In preparing for a Fall semester research seminar, I am reading a number of books dealing with aging, brain fitness, and maintaining brain health. My preference is to read scholarly works based upon good science. I also tend to trust detailed thought pieces from say, The New York Times (e.g. this one) or this piece from The New Yorker “Mentally Fit: Workouts at the Brain Gym.”

How, though, could I resist the book Keep Your Brain Alive which claimed to have 500,000 copies in print and which promised me opportunities to discover the secrets of “neurobics?”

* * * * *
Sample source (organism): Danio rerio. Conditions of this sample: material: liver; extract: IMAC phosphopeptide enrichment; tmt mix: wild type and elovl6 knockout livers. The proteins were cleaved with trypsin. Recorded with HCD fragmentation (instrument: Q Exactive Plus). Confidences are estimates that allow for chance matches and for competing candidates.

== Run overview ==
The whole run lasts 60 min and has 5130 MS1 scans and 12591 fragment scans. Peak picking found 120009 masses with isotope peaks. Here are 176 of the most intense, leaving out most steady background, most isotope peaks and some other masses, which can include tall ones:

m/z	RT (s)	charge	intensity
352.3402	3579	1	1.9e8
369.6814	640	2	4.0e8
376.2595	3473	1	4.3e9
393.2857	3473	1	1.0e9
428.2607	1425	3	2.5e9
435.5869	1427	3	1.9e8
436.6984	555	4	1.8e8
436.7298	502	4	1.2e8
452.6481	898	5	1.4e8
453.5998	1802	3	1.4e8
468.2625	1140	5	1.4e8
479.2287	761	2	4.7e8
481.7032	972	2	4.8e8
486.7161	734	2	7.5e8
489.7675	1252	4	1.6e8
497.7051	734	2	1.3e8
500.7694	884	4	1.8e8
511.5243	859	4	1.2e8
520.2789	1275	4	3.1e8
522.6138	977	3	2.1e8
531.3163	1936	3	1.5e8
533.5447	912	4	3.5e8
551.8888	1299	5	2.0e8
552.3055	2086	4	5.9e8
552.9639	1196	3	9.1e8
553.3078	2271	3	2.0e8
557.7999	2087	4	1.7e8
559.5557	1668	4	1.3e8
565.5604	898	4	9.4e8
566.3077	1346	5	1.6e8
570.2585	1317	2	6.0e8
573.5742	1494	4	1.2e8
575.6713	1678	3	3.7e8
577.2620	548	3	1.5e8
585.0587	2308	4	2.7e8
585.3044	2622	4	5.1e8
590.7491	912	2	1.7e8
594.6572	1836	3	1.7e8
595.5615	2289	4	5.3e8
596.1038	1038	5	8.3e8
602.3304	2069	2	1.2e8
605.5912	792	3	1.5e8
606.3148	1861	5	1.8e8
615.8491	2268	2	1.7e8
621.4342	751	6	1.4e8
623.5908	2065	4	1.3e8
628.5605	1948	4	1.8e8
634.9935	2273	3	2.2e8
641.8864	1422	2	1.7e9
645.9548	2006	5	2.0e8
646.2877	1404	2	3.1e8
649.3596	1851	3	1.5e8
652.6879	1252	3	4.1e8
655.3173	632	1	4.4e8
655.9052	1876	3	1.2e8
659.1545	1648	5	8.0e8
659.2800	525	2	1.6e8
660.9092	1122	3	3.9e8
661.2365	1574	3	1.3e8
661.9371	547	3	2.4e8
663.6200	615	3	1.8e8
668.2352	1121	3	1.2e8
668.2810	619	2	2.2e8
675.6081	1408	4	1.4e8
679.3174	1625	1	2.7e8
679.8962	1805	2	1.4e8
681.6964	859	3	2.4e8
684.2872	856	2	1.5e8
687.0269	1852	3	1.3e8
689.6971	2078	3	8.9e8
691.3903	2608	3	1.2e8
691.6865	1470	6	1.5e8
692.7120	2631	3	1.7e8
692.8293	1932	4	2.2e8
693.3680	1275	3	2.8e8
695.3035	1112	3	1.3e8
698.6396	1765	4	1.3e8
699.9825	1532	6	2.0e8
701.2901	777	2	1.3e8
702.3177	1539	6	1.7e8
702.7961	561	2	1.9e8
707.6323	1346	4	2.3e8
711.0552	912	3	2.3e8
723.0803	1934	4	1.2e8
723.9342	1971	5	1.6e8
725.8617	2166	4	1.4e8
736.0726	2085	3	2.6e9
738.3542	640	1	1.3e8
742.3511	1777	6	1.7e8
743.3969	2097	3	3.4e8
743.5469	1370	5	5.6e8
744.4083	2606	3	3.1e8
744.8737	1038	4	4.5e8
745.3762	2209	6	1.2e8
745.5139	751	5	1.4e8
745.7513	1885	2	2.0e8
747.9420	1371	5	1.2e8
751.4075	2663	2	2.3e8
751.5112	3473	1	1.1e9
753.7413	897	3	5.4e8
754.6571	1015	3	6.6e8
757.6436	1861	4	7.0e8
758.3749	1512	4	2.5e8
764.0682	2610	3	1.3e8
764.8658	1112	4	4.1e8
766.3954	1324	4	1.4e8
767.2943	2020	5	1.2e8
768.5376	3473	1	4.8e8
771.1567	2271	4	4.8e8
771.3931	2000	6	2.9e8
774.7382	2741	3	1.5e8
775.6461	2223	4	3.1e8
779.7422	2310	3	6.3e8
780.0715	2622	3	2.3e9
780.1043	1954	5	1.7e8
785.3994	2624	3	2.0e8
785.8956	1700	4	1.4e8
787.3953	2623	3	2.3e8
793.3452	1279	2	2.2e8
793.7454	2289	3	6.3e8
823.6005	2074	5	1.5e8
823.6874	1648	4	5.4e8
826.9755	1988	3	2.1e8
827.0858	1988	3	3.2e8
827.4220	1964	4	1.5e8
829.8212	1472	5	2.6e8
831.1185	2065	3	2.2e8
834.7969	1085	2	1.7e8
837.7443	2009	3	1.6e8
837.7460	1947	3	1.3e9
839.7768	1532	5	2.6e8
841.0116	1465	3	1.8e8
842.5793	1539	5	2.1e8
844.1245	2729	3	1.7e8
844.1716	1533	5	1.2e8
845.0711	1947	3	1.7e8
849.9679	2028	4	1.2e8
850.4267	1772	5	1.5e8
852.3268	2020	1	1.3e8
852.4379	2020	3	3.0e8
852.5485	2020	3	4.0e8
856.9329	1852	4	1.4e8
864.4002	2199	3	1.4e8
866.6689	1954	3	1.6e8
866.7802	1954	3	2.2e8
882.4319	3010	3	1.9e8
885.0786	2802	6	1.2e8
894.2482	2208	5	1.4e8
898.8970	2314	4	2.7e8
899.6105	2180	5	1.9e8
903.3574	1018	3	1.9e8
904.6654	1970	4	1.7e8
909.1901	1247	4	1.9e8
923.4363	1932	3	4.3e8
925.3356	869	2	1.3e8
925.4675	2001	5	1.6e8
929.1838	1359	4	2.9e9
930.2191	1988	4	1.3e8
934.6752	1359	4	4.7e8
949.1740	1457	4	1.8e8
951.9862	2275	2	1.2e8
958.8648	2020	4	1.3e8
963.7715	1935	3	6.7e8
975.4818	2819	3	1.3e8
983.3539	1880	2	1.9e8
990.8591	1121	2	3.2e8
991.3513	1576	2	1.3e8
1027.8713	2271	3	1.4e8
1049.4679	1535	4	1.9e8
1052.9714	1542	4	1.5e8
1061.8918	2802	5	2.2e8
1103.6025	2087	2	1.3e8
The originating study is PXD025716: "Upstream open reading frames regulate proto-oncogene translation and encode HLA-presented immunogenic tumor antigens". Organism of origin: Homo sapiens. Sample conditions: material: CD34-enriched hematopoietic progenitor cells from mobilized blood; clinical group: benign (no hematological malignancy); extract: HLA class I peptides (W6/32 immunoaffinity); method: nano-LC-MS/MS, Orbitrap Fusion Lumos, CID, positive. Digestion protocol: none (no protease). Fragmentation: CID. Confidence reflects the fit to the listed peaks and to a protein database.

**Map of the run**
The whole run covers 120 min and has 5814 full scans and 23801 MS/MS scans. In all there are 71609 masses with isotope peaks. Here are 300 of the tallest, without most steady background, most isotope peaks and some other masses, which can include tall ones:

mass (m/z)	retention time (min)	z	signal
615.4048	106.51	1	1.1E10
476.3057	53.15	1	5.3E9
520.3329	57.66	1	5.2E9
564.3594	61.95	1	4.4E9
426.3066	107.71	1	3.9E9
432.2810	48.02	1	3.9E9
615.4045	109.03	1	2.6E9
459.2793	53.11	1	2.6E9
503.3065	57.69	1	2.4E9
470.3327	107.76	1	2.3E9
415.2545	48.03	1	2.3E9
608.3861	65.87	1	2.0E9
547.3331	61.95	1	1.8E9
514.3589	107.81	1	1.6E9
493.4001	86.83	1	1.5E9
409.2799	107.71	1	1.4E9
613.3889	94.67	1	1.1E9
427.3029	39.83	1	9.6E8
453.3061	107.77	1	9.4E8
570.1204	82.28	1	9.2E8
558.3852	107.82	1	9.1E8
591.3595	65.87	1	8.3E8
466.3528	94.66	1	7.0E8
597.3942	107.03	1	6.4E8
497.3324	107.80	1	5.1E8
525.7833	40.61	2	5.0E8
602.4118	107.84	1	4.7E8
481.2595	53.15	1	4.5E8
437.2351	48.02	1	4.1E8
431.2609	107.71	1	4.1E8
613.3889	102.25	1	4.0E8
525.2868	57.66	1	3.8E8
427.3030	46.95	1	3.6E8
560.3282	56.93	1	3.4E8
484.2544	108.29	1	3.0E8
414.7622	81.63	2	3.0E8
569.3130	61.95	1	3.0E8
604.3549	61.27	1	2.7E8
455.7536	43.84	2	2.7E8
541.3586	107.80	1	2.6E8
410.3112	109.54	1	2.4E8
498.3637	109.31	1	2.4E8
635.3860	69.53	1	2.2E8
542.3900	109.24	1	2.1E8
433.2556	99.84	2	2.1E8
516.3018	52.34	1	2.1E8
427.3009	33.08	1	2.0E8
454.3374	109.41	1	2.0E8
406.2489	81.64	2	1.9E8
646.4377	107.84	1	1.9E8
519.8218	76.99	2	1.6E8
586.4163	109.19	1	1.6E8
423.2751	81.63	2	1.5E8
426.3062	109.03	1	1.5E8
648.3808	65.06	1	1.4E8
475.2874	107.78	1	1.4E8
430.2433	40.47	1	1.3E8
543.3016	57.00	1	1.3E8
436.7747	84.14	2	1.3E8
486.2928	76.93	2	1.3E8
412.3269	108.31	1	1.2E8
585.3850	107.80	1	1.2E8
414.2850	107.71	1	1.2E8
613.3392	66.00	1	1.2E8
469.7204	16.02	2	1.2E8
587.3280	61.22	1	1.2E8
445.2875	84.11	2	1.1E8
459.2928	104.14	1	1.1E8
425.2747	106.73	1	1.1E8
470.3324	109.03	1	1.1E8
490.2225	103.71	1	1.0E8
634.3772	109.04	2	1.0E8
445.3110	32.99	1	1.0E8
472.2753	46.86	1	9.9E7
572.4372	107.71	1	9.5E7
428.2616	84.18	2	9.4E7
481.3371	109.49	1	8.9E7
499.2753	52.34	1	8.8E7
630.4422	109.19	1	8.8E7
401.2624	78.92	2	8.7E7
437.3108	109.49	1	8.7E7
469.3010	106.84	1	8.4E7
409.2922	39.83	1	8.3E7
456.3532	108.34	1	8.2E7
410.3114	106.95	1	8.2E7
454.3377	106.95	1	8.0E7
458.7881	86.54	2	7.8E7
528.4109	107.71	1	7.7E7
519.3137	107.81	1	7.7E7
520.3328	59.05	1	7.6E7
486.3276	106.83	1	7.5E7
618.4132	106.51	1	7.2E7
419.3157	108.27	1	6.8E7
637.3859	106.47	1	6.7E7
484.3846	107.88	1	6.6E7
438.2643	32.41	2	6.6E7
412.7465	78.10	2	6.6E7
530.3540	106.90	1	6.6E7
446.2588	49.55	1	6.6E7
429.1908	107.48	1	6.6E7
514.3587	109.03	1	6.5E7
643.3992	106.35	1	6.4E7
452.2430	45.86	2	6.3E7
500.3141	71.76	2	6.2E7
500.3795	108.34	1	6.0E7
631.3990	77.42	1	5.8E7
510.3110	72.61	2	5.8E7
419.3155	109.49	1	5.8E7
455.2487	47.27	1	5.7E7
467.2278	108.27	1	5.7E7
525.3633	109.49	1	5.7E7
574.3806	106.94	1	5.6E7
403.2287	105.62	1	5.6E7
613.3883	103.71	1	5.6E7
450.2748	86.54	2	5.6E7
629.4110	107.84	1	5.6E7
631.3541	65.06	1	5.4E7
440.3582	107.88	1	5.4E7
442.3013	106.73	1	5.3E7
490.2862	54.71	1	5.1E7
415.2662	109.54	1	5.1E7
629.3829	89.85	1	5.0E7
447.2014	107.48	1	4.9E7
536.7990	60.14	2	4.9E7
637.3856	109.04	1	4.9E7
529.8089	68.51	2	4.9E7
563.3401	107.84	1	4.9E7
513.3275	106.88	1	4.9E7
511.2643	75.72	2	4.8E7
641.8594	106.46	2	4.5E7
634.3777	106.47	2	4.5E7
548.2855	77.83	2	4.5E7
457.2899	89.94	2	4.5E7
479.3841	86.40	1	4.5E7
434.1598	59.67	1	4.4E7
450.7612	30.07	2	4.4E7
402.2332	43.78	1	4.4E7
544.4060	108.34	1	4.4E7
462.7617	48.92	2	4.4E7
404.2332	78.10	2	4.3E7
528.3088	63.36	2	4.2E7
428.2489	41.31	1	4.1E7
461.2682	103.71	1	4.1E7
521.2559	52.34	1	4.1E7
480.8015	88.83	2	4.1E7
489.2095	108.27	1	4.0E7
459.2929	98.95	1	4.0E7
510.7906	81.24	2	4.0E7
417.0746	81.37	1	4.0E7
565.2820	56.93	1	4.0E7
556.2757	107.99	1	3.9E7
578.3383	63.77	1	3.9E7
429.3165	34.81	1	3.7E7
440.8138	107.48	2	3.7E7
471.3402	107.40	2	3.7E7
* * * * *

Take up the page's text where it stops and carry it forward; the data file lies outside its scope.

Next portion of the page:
Katz & Rubin’s (2014) Keep Your Brain Alive: 83 Neurobic Exercises to Help Prevent Memory Loss & Increase Mental Fitness was fun to read. The authors are witty, playful, and creative. Chapter 2 gives an accurate, very elementary explanation of “how the brain works.” The research they cite, however,  is “classic” and outdated. Their “Neurobics” concept (“experience novel and unexpected things and enlist the aid of all of your senses”) is common sensical but there is no body of research supporting the efficacy of the exercises. Save your money and get the gist of their ideas by visiting their web page here.